What has happened to our majoring on the majors of the Good News the Reformed faith famously champions? To speak plainly, and perhaps inappropriately, is the alliance between the Redeemer NYC network of folks and the Twin Lakes Fellowship men done? Or has its voice simply been more muted in the midst of others?10
Meanwhile, along with Adams, I agree we should have a high view of worship. I am certain that I would enjoy worshiping at his church under his leadership. But within our PCA framework, I simply define high differently than he does at points. When different royal priests with various voices read the Word in worship, it commands my attention, lifts me to the heavenlies, and causes me to thank God for the love He has shown us and for the church He is building – all to the praise of His glorious grace.
Christopher Hutchinson is Senior Pastor of Grace Covenant Presbyterian Church (PCA) in Blacksburg, VA and the author of Rediscovering Humility: Why the Way Up is Down (New Growth Press, 2018). He has been ordained in the PCA since 1998. This article is used with permission.
1 I appreciate the honorific “Rev.” but will resort to the more standard reference of last name only. I mean no disrepect to either one of us!
2 I think it is unhelpful to raise the issue of pride regarding the PCA’s variety on this issue. One might equally (and unhelpfully) ask if it is prideful to learn only from Reformed giants. Even giants might get things wrong. While good to be introspective, it is better to lay aside such suggestions of pride in others and look at the exegesis and theology itself with as fair a mind we can muster, willing to yield wherever we find greater wisdom than our own.
3 Adams appears to make the fallacy of the excluded middle when discussing family worship as an analogy. It does not follow that if a father is to lead his family in worship that he cannot on occasion ask other members of the family to read the Bible. This does not mean that he is no longer head of household or leading the proceedings.
4 Adams misreads my paper when he writes, “Another misguided aspect of Rev. Hutchinson’s paper is his statement that our BCO’s Directory of Worship has no ‘constitutional relevance.’” This is simply incorrect on his part. The footnoted quote comes from page 22 of my paper in which I am discussing the Westminster Directory for Public Worship from 1645, not the PCA’s BCO.
5 This is probably the key question within the PCA, and one it seems to me good men may disagree on without disparaging the one side as legalistic or the other as violating the RPW. Even if one argues (as I do) that the reader is a form or circumstance, this does not mean “anything goes.” Forms and circumstances must still be suitable, wise and God-honoring. For the distinction between Elements, Forms and Circumstances of worship, and the need for both wisdom and liberty on the latter two, see this helpful lecture by Ligon Duncan.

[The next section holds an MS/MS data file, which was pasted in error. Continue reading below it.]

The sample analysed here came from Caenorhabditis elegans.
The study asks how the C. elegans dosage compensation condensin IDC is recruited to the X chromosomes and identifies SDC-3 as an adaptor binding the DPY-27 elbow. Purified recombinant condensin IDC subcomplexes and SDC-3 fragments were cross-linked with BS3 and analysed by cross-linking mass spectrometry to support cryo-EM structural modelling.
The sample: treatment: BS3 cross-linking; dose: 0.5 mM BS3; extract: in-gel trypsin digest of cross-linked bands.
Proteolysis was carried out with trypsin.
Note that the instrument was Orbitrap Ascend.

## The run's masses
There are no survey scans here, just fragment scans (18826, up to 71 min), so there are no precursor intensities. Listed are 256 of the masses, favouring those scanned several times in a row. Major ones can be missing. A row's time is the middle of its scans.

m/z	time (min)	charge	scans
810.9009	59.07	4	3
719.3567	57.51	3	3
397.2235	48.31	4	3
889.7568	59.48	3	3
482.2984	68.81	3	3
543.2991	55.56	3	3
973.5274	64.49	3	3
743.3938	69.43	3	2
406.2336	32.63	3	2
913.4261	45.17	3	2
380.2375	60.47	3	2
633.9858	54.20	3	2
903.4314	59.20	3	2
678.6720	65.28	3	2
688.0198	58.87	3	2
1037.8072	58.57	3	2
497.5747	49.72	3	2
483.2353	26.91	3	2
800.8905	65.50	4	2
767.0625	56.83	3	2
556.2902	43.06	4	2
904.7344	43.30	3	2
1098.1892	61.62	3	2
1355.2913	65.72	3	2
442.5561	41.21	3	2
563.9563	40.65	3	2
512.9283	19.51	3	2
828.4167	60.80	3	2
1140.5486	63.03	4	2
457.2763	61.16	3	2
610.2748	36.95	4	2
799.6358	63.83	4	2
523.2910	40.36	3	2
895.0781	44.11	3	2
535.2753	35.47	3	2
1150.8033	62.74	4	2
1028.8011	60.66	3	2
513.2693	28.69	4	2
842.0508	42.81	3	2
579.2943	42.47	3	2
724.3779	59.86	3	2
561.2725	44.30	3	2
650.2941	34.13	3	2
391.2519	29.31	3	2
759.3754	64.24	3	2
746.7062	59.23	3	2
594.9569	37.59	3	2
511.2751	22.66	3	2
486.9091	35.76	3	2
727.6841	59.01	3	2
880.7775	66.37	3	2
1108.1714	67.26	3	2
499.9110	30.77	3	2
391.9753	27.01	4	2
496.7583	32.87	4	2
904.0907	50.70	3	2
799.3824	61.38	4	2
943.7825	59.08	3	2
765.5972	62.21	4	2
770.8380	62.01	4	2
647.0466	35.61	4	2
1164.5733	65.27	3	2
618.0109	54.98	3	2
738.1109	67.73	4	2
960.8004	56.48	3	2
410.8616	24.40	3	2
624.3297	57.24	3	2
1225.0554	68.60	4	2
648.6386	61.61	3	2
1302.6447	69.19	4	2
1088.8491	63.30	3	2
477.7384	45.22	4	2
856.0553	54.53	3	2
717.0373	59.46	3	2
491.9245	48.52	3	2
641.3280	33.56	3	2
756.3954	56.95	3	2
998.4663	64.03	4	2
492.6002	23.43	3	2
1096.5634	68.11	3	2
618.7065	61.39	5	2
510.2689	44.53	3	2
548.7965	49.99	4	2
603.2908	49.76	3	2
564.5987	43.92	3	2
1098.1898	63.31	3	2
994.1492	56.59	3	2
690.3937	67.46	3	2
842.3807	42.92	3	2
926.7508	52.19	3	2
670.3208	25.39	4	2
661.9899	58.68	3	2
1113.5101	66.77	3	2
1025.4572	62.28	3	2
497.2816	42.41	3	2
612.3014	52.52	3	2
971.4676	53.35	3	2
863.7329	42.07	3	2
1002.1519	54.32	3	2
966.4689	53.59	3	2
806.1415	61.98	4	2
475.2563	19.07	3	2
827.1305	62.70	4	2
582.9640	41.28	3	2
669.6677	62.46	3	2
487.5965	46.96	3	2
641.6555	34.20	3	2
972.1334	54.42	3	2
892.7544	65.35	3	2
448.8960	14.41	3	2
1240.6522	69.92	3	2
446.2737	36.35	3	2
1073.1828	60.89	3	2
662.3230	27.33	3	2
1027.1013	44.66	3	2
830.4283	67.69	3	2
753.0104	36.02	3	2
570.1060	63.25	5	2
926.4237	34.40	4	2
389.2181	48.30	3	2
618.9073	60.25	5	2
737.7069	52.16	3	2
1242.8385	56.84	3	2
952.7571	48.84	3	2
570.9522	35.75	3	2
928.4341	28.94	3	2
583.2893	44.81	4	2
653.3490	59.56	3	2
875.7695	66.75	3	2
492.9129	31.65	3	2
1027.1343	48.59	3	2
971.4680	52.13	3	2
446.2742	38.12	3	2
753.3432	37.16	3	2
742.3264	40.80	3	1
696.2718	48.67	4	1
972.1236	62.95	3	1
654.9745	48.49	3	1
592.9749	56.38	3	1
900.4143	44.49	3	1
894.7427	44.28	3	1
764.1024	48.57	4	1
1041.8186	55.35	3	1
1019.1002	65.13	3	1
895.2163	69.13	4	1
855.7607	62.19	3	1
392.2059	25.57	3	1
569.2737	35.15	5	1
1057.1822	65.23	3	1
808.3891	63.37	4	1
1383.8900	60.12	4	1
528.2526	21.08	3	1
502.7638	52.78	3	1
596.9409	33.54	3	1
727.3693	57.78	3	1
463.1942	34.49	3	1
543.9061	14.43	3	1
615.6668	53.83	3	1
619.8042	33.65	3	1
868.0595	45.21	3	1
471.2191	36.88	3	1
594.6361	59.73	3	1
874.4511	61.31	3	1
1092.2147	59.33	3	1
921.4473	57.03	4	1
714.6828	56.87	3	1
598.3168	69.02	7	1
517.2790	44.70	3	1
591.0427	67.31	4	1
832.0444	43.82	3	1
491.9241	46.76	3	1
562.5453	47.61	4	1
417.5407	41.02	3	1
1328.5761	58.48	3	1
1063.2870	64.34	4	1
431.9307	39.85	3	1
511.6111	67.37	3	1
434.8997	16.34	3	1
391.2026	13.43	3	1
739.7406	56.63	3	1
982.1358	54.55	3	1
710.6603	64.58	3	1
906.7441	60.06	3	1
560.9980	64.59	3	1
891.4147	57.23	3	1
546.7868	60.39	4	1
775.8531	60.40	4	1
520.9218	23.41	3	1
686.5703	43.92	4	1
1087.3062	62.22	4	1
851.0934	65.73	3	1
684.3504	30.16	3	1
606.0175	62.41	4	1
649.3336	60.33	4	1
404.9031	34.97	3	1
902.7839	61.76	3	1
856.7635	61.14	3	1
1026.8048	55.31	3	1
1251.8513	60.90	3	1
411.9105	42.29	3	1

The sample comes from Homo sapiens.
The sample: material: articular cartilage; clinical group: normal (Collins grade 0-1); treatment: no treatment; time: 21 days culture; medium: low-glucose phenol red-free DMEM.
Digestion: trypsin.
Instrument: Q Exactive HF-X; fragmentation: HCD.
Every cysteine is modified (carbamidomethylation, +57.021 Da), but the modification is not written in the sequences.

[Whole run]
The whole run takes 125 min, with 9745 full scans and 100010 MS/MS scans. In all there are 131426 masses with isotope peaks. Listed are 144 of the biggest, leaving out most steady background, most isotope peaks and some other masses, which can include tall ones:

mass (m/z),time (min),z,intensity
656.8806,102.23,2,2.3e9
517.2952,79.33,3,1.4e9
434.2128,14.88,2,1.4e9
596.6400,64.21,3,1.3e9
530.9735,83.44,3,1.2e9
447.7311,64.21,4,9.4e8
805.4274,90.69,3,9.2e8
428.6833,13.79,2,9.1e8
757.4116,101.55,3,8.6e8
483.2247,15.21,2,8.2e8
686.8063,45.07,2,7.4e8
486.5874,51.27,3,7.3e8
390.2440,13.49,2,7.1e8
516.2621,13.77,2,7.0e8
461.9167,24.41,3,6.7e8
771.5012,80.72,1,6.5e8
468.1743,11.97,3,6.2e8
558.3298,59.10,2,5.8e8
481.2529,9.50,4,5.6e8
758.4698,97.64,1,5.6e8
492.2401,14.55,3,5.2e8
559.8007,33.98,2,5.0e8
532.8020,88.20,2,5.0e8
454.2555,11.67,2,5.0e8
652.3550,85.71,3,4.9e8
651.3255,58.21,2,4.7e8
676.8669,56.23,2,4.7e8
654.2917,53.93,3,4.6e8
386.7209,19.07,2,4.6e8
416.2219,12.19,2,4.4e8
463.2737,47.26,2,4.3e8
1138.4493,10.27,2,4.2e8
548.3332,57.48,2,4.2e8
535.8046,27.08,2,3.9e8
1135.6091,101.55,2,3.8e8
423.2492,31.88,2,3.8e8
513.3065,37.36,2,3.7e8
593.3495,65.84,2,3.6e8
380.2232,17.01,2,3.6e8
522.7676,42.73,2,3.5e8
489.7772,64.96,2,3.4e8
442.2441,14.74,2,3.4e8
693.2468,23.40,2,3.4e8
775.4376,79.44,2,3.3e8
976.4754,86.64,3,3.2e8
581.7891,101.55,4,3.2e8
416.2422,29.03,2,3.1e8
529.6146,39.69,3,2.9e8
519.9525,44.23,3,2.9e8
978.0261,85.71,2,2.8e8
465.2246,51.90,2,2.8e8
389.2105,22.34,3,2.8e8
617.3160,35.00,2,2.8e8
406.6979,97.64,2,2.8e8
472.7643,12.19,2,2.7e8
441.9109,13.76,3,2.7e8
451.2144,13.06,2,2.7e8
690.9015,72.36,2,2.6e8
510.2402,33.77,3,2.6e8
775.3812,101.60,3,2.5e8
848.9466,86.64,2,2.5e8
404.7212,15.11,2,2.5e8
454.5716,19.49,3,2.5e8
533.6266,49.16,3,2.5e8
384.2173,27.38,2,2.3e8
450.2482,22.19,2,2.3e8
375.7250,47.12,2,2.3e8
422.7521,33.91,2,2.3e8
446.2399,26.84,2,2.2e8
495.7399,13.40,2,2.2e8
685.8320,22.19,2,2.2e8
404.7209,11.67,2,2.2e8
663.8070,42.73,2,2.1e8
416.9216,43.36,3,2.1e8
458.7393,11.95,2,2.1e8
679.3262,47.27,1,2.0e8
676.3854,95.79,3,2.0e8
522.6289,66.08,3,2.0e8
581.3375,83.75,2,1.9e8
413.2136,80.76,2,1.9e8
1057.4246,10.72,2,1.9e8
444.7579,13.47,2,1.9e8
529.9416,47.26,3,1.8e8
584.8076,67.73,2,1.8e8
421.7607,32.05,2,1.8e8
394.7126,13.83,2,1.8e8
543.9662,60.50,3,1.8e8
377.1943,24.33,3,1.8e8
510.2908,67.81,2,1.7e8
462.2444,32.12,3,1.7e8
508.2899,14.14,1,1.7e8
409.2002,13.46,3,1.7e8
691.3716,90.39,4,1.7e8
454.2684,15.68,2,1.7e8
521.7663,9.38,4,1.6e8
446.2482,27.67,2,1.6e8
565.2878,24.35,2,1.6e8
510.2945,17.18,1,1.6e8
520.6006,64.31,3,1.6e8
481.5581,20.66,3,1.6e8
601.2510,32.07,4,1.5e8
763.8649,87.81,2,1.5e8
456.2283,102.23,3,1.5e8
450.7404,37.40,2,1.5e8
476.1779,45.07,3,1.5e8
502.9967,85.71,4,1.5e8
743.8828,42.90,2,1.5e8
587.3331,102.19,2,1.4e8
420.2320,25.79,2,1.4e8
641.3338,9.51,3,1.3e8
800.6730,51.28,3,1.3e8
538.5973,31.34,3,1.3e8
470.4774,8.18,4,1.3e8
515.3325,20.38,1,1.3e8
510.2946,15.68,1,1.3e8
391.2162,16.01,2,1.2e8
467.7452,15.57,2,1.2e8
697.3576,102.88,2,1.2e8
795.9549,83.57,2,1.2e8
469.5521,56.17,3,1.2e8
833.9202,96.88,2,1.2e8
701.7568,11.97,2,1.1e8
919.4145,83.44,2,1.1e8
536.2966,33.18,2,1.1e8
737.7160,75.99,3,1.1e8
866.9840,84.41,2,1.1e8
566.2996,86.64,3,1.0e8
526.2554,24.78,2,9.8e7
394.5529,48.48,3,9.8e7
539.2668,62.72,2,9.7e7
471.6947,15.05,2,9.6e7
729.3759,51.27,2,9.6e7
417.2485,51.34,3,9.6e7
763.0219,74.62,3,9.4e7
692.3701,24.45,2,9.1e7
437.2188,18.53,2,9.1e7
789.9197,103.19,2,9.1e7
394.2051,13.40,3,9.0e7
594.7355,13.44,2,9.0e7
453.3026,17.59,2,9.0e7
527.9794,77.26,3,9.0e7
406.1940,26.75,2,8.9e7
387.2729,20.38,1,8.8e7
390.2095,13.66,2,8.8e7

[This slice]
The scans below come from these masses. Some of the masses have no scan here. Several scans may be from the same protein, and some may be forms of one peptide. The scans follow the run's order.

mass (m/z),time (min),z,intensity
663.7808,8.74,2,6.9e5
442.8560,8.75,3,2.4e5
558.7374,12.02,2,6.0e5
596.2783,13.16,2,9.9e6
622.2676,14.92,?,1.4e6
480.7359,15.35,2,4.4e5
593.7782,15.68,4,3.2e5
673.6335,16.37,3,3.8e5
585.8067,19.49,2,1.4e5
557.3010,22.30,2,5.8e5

6 So Adams: “Through the Word of God read and preached, we have God speaking. Both are authoritative actions, and yet only one of those actions is infallible. The infallible act is the reading of the Word. Therefore, shouldn’t we be even more careful with who should read the Scriptures in the Public Worship of God? In the art of prophesying, these go hand-in-hand. Through the Word of God being read, the Holy Spirit penetrates the hearts of the hearers so they might be sanctified (Jn. 17:17). That is the effect of Scripture, which flows from its very nature: the Word of God’s perfection, purity, and eternality.”
7 I largely agreed with this section and appreciated its wisdom. In our worship services, we always ask visiting missionaries only to share prayer requests in worship so that we may pray for them. We believe prayer is an element of worship. Reports (and fundraising) are not.
8 On this specific issue, Gordon believes that only ministers should read Scripture in worship. But that also helps make my point. See his article on legislating change within the PCA as opposed to patient persuasion.
9 As referenced by Rick Philips at Reformation 21. Rev. Johnson, of course, is well known for advocating traditional Reformed worship and more uniformity in worship across the PCA. As a former member of Independent Presbyterian, my own preferences are for the styles he advocates. But, of course, I try to carefully distinquish between my own preferences and what I can prove from Scripture.
10 Here I do not think it is inappropriate to list the names of the people who authored the PCA’s (non-binding) 2017 Women in Ministry report cited in my paper: TE Leon Brown (Advisory), TE William Castro (Advisory), TE Jeffrey Choi, TE Dan Doriani (Advisory), TE Ligon Duncan, TE Irwyn Ince, Mrs. Lani Jones (Advisory), Mrs. Kathy Keller, Mrs. Mary Beth McGreevy, TE Bruce O’Neil, TE Harry Reeder, TE Roy Taylor (Advisory).